Business

Companies spend $167M in Alberta land sale

Energy companies paid $167.5 million Wednesday for oil and gas exploration rights in Alberta, the fourth highest total in the province's history, in part in anticipation that the province plans to reduce its royalty take.

Comes a day before province expected to cut royalties

Energy companies paid $167.5 million Wednesday for oil and gas exploration rights in Alberta, the fourth highest total in the province's history, in part in anticipation that the province plans to reduce its royalty take.

They paid an average of more than $500 per hectare for exploration rights on 324,000 hectares.

Petroleum rights to an area of up to 331,000 hectares are up for bid Wednesday. ((CBC))

The sale comes one day before Premier Ed Stelmach and Energy Minister Ron Liepert announce results of a competitiveness review of the oil industry.

They are widely expected to outline changes to the province's royalty rates at an afternoon news conference in Calgary on Thursday. Some people in the oil industry have predicted the province will make a major reversal of its royalty increases announced in October 2007.

The industry has been highly critical of the increases, saying they compounded the effects of falling demand and low oil and gas prices during the recession that came on the heels of the province's decision to increase its royalty take.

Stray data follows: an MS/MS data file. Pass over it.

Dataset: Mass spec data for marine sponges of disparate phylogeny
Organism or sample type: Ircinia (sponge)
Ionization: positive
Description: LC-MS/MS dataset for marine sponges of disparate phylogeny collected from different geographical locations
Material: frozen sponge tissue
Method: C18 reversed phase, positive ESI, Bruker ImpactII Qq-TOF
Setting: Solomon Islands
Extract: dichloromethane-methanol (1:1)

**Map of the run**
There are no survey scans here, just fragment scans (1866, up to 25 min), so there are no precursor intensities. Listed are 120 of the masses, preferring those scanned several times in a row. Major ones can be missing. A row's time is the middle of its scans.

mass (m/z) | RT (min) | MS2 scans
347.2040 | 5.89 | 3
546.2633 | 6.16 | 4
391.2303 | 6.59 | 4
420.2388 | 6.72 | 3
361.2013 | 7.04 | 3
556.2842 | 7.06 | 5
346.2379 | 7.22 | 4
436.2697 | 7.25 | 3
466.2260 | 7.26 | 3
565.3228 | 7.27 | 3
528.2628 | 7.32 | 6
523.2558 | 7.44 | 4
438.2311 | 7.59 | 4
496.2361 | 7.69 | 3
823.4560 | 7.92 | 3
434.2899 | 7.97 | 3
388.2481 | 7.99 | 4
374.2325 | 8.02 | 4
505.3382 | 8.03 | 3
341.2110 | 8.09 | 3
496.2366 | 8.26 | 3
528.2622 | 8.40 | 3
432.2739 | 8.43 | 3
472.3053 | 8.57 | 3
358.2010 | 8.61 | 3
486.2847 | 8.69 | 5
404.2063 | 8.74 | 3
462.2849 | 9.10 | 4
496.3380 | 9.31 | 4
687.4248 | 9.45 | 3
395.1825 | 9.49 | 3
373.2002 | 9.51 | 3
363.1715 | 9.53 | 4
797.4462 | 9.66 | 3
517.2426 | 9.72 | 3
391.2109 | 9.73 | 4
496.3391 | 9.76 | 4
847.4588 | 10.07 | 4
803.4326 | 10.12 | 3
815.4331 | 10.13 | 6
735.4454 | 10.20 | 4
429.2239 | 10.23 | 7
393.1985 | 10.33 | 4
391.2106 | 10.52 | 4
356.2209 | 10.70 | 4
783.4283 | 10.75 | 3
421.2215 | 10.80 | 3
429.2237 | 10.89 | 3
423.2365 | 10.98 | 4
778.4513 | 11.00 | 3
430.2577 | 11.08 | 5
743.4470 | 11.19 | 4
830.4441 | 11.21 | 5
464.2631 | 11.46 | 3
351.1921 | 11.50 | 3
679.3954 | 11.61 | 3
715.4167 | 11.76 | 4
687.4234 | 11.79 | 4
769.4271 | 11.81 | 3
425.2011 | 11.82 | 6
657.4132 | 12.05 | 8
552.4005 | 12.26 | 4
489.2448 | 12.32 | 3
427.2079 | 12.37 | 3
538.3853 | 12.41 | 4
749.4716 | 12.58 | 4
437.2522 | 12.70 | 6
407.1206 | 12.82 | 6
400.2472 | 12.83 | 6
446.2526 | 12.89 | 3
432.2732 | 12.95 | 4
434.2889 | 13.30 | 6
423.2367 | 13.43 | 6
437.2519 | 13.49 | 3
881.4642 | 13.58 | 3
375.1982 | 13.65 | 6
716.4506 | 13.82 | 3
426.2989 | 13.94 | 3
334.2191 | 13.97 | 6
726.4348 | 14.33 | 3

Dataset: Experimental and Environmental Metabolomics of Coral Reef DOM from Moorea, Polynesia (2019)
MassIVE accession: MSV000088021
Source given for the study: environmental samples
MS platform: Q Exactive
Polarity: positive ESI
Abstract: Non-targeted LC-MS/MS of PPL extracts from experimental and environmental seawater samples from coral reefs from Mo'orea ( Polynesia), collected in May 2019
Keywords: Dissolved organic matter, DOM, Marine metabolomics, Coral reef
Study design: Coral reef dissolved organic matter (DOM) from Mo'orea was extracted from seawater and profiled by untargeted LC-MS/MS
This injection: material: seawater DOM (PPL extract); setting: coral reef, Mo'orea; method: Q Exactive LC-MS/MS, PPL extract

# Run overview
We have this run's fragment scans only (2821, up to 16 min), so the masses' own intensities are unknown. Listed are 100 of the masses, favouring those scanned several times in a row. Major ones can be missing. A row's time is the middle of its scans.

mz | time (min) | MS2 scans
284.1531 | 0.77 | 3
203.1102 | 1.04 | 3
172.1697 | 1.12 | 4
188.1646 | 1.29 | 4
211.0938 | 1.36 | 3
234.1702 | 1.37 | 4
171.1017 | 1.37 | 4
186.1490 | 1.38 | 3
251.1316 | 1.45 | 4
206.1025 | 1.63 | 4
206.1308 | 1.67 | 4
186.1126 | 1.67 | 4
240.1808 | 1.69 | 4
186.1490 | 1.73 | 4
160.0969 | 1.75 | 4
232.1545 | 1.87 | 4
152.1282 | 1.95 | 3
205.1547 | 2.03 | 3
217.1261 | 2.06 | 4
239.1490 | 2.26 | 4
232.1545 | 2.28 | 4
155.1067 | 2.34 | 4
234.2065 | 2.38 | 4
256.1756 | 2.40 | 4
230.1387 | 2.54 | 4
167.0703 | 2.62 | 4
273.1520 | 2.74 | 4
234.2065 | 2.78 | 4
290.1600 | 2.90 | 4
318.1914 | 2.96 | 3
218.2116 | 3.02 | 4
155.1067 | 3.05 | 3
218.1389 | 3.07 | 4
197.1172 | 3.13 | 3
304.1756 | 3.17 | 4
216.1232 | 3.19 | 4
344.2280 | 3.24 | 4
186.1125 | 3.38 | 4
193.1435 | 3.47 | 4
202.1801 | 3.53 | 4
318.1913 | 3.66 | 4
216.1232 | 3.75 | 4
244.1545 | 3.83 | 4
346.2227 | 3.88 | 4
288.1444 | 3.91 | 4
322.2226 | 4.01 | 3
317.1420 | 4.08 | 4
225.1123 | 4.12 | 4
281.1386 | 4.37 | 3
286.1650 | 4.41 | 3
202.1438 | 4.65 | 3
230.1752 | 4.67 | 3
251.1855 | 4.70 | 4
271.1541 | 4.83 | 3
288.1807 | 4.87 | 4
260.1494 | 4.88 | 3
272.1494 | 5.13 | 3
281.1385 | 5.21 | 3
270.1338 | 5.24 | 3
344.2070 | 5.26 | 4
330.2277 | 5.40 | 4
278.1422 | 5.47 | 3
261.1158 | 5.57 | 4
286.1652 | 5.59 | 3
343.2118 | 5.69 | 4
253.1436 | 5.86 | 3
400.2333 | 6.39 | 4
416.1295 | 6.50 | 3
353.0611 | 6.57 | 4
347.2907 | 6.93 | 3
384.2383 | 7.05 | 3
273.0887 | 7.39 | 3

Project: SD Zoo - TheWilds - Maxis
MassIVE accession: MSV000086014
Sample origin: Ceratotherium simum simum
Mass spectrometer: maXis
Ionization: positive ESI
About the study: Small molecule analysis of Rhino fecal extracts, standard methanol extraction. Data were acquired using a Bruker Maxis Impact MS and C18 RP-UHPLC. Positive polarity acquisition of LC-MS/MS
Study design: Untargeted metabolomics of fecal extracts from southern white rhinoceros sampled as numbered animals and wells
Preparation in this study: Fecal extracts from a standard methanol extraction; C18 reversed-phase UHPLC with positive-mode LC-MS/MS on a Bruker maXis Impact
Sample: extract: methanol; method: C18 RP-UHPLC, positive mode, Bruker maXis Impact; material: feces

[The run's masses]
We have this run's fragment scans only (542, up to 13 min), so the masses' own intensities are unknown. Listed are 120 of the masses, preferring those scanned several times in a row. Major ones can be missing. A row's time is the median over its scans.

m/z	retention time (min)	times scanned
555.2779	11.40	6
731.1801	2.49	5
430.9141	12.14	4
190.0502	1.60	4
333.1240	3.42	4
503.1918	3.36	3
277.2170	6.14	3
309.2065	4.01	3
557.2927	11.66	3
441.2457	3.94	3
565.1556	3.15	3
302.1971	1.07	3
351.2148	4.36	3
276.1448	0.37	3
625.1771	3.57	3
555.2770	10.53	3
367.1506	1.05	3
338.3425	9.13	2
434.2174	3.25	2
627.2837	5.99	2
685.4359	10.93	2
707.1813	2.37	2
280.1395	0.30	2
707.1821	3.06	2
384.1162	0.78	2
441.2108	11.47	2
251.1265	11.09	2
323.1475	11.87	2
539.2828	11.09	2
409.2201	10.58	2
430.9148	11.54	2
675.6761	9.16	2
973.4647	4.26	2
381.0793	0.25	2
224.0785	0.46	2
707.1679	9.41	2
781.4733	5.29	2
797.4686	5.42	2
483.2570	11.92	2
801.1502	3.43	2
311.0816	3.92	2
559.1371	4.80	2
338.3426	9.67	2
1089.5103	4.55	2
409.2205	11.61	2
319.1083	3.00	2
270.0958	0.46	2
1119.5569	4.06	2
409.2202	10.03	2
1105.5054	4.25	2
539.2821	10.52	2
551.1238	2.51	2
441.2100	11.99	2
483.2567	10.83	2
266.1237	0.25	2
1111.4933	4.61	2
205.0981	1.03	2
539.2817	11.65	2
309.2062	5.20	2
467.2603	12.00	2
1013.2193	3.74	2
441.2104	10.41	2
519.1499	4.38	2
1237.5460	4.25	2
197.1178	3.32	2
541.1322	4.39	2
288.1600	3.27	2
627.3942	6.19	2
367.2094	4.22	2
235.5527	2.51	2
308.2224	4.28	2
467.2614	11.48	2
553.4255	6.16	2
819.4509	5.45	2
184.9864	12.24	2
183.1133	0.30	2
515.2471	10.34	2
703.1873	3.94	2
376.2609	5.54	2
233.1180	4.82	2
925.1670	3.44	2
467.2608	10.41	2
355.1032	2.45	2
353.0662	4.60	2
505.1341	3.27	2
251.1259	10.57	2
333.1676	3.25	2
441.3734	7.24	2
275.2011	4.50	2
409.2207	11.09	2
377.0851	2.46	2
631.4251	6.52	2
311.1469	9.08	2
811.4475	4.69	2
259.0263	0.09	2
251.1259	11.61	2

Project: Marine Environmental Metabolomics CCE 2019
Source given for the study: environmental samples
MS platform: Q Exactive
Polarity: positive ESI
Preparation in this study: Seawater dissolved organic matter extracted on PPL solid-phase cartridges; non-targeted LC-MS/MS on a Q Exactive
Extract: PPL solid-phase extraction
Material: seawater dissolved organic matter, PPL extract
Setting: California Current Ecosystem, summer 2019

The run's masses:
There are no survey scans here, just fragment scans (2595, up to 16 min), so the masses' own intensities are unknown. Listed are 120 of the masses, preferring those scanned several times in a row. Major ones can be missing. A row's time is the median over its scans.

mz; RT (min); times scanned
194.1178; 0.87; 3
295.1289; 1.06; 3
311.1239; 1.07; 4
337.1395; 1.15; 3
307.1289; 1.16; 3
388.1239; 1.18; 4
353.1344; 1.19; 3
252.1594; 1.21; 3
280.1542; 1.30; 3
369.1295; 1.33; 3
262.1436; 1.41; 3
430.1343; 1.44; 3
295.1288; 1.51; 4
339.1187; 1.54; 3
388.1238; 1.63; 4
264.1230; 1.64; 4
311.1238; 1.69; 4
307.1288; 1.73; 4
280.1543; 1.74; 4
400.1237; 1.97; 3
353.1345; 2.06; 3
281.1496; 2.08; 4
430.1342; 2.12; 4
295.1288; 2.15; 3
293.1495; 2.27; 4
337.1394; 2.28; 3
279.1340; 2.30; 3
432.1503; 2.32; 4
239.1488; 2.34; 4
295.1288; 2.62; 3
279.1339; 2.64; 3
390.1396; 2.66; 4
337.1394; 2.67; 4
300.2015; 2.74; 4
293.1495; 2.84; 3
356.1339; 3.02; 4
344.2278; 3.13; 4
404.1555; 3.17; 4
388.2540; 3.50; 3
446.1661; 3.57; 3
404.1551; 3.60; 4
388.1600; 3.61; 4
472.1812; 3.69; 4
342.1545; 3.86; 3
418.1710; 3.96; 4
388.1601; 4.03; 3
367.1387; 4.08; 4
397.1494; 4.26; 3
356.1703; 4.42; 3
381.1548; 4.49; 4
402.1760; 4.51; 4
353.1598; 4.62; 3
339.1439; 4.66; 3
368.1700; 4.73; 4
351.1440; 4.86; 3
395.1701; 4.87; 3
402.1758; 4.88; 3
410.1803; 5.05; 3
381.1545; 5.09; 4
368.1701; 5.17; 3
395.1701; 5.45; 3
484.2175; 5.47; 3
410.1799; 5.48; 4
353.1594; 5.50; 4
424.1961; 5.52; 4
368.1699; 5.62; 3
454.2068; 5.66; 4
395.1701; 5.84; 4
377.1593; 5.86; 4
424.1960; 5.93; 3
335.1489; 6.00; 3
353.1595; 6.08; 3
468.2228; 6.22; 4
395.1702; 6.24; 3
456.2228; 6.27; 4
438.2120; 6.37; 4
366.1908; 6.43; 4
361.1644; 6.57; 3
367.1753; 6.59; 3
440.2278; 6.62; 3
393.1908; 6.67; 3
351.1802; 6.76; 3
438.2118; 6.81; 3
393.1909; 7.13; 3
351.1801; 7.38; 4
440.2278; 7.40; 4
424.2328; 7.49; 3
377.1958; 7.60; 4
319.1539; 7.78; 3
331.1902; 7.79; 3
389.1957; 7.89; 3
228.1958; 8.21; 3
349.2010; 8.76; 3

The amount of interest in land is "significantly bigger" than the average over the last year, Gregg Scott, president of Scott Land and Lease, told CBC News.

"Oil prices are strong. There's an anticipation and optimism regarding the new competitiveness review that will be announced here soon."

Although the industry calls it a land sale, it's actually an auction of rights to petroleum and minerals for five-year terms. The province puts the land up for bid at the request of companies.

Scott's company has been the biggest buyer of land at sales for the last 18 years. Bidding is much like a poker game, with oil companies using Scott to front their bids, in order to keep rivals from seeing which land they're interested in and escalating prices.

"They use us for confidentiality purposes," Scott explained. "So when you see our name all over the map, it's because we represent various clients."

New technology spurs interest

Interest is also up because new technology has allowed companies to drill back into old formations and produce more oil.

New innovations have also allowed companies to extract oil and gas from shale formations that were previously inaccessible.

Increased land sales are a leading indicator in the oil industry, reversing the trend over the last year. Companies that couldn't afford to drill within their five-year term during the recession would have had to hand the land back to the government. That land is now coming back on the market.

"We've seen a slowdown in land sales last year and that preceded a drop in drilling activity," Scott said. "I think there's a growing optimism in the industry right now."

Corrections

  • A photo caption with an earlier version of this story said incorrectly that the maximum amount of land involved is seven times the size of Vancouver Island. In fact, the maximum area is a tenth the size of Vancouver Island.
    Mar 10, 2010 1:30 PM ET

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